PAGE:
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The Boundaries of the Planetary Boundary Framework

Updated: Jan 8, 2021


In 2009, a group of 29 scholars argued in a Nature article that we can define a ‘safe operating space for humanity’ through a set of nine ‘planetary boundaries’ that humanity must not cross. Since then, the concept of planetary boundaries has gone viral in academic debate, and it has influenced research projects worldwide. Not surprisingly, then, the concept has come also under heavy scrutiny. Numerous critics have taken the floor and contested either the

framework, or its implementation and use, or both. Partially because of this critique, the proposition of nine ‘planetary boundaries’ has undergone various reformulations and updates by a network of scholars specializing in ‘planetary boundary research’.


What is today’s overall significance and impact of the notion of ‘planetary boundaries’ for earth system science and earth system governance?


Planetary Boundaries Framework via Stockholm Resilience Centre


This year I have done with my Utrecht colleague Rakhyun Kim a systematic review of all conceptual, analytical, prescriptive and critical work around the proposition of scientifically determined planetary limits to the ‘operating space’ of human societies. We conducted a citation analysis drawing on the Web of Science, starting off with citations to three key publications by the original planetary boundary theorists. We covered the major lines of criticism from earth system science, development studies and science and technology studies, and also looked into several applications of the framework, for example attempts to downscale the planetary boundaries to, say, an entity like Switzerland. We also wrote about the implications of planetary boundaries for dominant paradigms such as economic growth, sovereignty and the anthropocentrism/ecocentrism debate. At the end of our review, we explored the most recent incarnation of the planetary boundary framework as ‘earth system targets’ supported by a group of academics called the ‘Earth Commission’.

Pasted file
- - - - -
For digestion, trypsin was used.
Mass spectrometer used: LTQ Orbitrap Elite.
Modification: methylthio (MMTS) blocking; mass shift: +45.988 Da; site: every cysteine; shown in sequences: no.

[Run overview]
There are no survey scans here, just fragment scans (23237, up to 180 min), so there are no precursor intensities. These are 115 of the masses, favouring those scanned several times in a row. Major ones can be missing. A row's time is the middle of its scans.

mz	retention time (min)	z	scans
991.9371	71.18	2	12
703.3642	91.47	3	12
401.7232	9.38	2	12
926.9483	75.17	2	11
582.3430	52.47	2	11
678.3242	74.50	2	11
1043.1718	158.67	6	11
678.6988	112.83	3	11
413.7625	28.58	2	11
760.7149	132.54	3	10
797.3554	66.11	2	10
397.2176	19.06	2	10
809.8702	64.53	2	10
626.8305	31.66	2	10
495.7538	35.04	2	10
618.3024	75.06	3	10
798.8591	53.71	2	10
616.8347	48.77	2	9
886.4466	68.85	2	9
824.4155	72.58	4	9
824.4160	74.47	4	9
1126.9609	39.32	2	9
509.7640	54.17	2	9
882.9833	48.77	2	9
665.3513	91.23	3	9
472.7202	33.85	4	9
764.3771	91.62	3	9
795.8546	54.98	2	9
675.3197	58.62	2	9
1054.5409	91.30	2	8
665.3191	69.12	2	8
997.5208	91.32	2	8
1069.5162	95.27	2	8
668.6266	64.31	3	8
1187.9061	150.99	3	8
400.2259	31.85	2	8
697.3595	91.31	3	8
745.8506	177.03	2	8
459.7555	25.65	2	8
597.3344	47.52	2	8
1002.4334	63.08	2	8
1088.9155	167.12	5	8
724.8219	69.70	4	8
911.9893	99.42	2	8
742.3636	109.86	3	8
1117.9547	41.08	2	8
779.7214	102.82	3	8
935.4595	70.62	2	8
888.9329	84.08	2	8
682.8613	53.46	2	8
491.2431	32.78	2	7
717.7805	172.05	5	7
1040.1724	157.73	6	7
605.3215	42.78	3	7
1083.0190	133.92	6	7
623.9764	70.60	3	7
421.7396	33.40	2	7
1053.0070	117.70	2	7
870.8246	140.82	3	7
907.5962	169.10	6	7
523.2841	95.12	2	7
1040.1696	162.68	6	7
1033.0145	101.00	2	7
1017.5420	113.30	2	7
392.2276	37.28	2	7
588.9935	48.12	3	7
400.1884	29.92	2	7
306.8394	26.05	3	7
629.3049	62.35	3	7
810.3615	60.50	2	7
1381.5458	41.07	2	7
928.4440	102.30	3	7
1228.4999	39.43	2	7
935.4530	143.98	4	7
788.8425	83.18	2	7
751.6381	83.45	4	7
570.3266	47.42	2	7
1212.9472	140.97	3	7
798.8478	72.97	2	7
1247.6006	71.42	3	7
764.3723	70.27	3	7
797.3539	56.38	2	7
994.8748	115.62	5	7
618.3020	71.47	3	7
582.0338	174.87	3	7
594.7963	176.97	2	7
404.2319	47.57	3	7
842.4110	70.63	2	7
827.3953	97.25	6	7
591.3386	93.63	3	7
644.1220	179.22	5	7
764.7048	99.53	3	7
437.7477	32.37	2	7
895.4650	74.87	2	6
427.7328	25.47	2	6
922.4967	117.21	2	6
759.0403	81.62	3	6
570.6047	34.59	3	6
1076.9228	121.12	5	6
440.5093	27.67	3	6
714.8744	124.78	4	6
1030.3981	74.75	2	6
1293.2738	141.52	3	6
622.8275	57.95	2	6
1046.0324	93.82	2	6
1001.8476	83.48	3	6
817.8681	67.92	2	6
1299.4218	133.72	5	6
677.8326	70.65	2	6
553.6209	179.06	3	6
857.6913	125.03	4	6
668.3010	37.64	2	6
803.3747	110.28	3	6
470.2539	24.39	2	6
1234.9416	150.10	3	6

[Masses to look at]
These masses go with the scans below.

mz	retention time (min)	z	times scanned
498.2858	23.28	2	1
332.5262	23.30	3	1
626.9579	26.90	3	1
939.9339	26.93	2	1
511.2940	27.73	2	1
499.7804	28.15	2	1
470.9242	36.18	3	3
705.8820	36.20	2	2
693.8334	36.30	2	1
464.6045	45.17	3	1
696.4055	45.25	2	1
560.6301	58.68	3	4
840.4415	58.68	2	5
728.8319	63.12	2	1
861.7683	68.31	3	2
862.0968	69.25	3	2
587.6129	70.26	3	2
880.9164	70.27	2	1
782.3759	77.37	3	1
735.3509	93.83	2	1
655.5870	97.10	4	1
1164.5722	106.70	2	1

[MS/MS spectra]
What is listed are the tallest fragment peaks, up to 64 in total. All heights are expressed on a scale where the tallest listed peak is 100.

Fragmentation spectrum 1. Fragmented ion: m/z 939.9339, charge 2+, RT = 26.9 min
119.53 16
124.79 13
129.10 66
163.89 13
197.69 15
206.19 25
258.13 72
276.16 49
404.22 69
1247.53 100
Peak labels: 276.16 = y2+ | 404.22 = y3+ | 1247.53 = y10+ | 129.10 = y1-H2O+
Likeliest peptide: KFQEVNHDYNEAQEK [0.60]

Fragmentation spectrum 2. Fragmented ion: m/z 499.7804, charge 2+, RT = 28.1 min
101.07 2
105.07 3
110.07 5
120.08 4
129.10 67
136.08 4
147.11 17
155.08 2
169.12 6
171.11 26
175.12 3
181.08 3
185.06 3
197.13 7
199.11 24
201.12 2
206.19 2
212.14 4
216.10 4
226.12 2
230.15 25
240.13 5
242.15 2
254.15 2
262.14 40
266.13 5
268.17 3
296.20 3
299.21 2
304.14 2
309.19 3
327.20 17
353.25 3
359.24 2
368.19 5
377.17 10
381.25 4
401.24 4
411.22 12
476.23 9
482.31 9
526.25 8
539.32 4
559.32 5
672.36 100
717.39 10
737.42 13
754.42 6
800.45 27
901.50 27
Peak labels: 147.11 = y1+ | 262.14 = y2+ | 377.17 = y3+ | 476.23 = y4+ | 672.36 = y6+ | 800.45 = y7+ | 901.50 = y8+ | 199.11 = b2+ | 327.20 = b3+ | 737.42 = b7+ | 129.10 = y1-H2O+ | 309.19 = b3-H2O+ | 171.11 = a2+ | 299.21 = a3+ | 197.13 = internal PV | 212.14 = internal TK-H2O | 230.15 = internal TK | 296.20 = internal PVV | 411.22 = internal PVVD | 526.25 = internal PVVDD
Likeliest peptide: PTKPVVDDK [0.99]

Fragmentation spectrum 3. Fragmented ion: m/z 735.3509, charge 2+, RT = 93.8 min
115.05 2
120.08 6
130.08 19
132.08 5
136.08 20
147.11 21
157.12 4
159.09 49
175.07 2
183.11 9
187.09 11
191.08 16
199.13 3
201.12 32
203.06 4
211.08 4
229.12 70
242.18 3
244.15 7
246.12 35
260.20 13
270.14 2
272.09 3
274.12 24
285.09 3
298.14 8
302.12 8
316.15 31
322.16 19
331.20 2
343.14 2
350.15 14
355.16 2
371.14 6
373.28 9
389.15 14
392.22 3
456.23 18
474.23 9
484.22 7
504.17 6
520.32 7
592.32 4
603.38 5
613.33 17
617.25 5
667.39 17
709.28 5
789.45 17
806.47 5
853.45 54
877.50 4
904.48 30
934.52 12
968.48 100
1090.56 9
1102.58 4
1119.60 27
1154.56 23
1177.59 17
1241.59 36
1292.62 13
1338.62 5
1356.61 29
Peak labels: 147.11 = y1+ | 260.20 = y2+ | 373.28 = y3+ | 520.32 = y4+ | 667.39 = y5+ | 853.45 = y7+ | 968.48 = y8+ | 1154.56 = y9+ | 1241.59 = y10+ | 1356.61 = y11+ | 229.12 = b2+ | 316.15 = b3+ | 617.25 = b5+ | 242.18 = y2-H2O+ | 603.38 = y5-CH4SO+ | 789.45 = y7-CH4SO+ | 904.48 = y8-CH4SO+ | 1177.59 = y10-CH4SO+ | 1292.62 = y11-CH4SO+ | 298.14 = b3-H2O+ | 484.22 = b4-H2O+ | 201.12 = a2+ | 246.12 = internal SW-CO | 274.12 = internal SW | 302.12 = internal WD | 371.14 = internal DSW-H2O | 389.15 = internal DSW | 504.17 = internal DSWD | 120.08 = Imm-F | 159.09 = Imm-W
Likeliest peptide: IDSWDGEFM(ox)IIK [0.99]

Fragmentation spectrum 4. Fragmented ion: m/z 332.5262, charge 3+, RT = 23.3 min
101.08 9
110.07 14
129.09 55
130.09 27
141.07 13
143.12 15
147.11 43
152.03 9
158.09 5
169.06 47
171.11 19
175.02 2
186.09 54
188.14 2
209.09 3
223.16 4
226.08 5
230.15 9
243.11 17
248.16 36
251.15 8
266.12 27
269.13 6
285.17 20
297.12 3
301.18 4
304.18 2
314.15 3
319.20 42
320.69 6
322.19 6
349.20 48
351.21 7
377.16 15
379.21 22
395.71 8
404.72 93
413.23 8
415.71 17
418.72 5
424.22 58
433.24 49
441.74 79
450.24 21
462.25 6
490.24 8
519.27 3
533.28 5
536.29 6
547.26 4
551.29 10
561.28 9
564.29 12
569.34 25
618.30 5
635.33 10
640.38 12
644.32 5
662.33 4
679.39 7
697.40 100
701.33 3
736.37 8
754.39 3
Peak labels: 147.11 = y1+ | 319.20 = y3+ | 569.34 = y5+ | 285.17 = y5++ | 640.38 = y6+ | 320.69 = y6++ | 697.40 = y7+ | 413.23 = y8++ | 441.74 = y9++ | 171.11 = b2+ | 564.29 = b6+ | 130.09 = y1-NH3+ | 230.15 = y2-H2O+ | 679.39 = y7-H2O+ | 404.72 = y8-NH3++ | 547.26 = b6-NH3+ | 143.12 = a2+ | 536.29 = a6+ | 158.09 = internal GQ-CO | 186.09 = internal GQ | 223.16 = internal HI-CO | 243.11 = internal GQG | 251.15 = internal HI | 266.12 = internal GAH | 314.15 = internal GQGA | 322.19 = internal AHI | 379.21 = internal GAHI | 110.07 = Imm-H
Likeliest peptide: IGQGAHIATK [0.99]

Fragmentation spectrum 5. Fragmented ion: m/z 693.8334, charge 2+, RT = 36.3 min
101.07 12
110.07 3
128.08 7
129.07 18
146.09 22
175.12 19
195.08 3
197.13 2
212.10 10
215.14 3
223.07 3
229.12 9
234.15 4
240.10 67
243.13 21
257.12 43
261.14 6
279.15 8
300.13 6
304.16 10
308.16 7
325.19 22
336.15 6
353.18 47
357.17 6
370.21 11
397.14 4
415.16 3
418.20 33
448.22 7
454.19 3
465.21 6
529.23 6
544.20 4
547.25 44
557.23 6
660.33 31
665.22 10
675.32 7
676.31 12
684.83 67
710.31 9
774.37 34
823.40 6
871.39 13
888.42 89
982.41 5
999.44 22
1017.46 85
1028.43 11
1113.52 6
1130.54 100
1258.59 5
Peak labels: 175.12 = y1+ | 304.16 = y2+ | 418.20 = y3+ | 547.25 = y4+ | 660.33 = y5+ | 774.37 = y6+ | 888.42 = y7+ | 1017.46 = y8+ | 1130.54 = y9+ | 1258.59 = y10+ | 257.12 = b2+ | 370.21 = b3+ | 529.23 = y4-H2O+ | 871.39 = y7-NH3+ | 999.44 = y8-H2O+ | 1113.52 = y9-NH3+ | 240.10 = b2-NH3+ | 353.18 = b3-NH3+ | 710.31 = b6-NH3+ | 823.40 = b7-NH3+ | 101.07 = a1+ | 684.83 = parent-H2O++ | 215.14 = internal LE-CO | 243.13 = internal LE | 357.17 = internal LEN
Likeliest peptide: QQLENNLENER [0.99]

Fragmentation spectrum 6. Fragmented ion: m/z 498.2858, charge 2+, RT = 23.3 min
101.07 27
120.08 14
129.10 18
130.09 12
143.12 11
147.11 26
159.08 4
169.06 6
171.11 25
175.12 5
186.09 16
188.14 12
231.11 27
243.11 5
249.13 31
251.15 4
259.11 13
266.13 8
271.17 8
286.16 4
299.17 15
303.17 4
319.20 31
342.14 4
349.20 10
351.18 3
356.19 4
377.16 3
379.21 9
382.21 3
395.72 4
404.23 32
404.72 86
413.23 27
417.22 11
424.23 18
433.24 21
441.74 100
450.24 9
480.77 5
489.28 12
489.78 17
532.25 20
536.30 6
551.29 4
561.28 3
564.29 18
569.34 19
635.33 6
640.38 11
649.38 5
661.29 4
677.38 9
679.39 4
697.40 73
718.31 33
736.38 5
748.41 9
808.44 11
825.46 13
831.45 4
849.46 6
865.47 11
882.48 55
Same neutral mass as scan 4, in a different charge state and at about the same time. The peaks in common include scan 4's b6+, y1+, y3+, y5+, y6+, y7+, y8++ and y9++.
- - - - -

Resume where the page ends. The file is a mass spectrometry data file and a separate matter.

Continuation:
We conclude that simply in terms of citations and the huge debate that this concept has sparked, the planetary boundary framework undoubtedly redefined the scientific discourse. The proposition of nine planetary boundaries reinitiated older debates on planetary limits but added a new imaginary that reached beyond complex scientific papers to the world of policymakers and green activists.


Numerous elements of the boundary concept helped in this success.

The planetary boundaries provided a powerful visualization of a simple, intuitively understandable framework.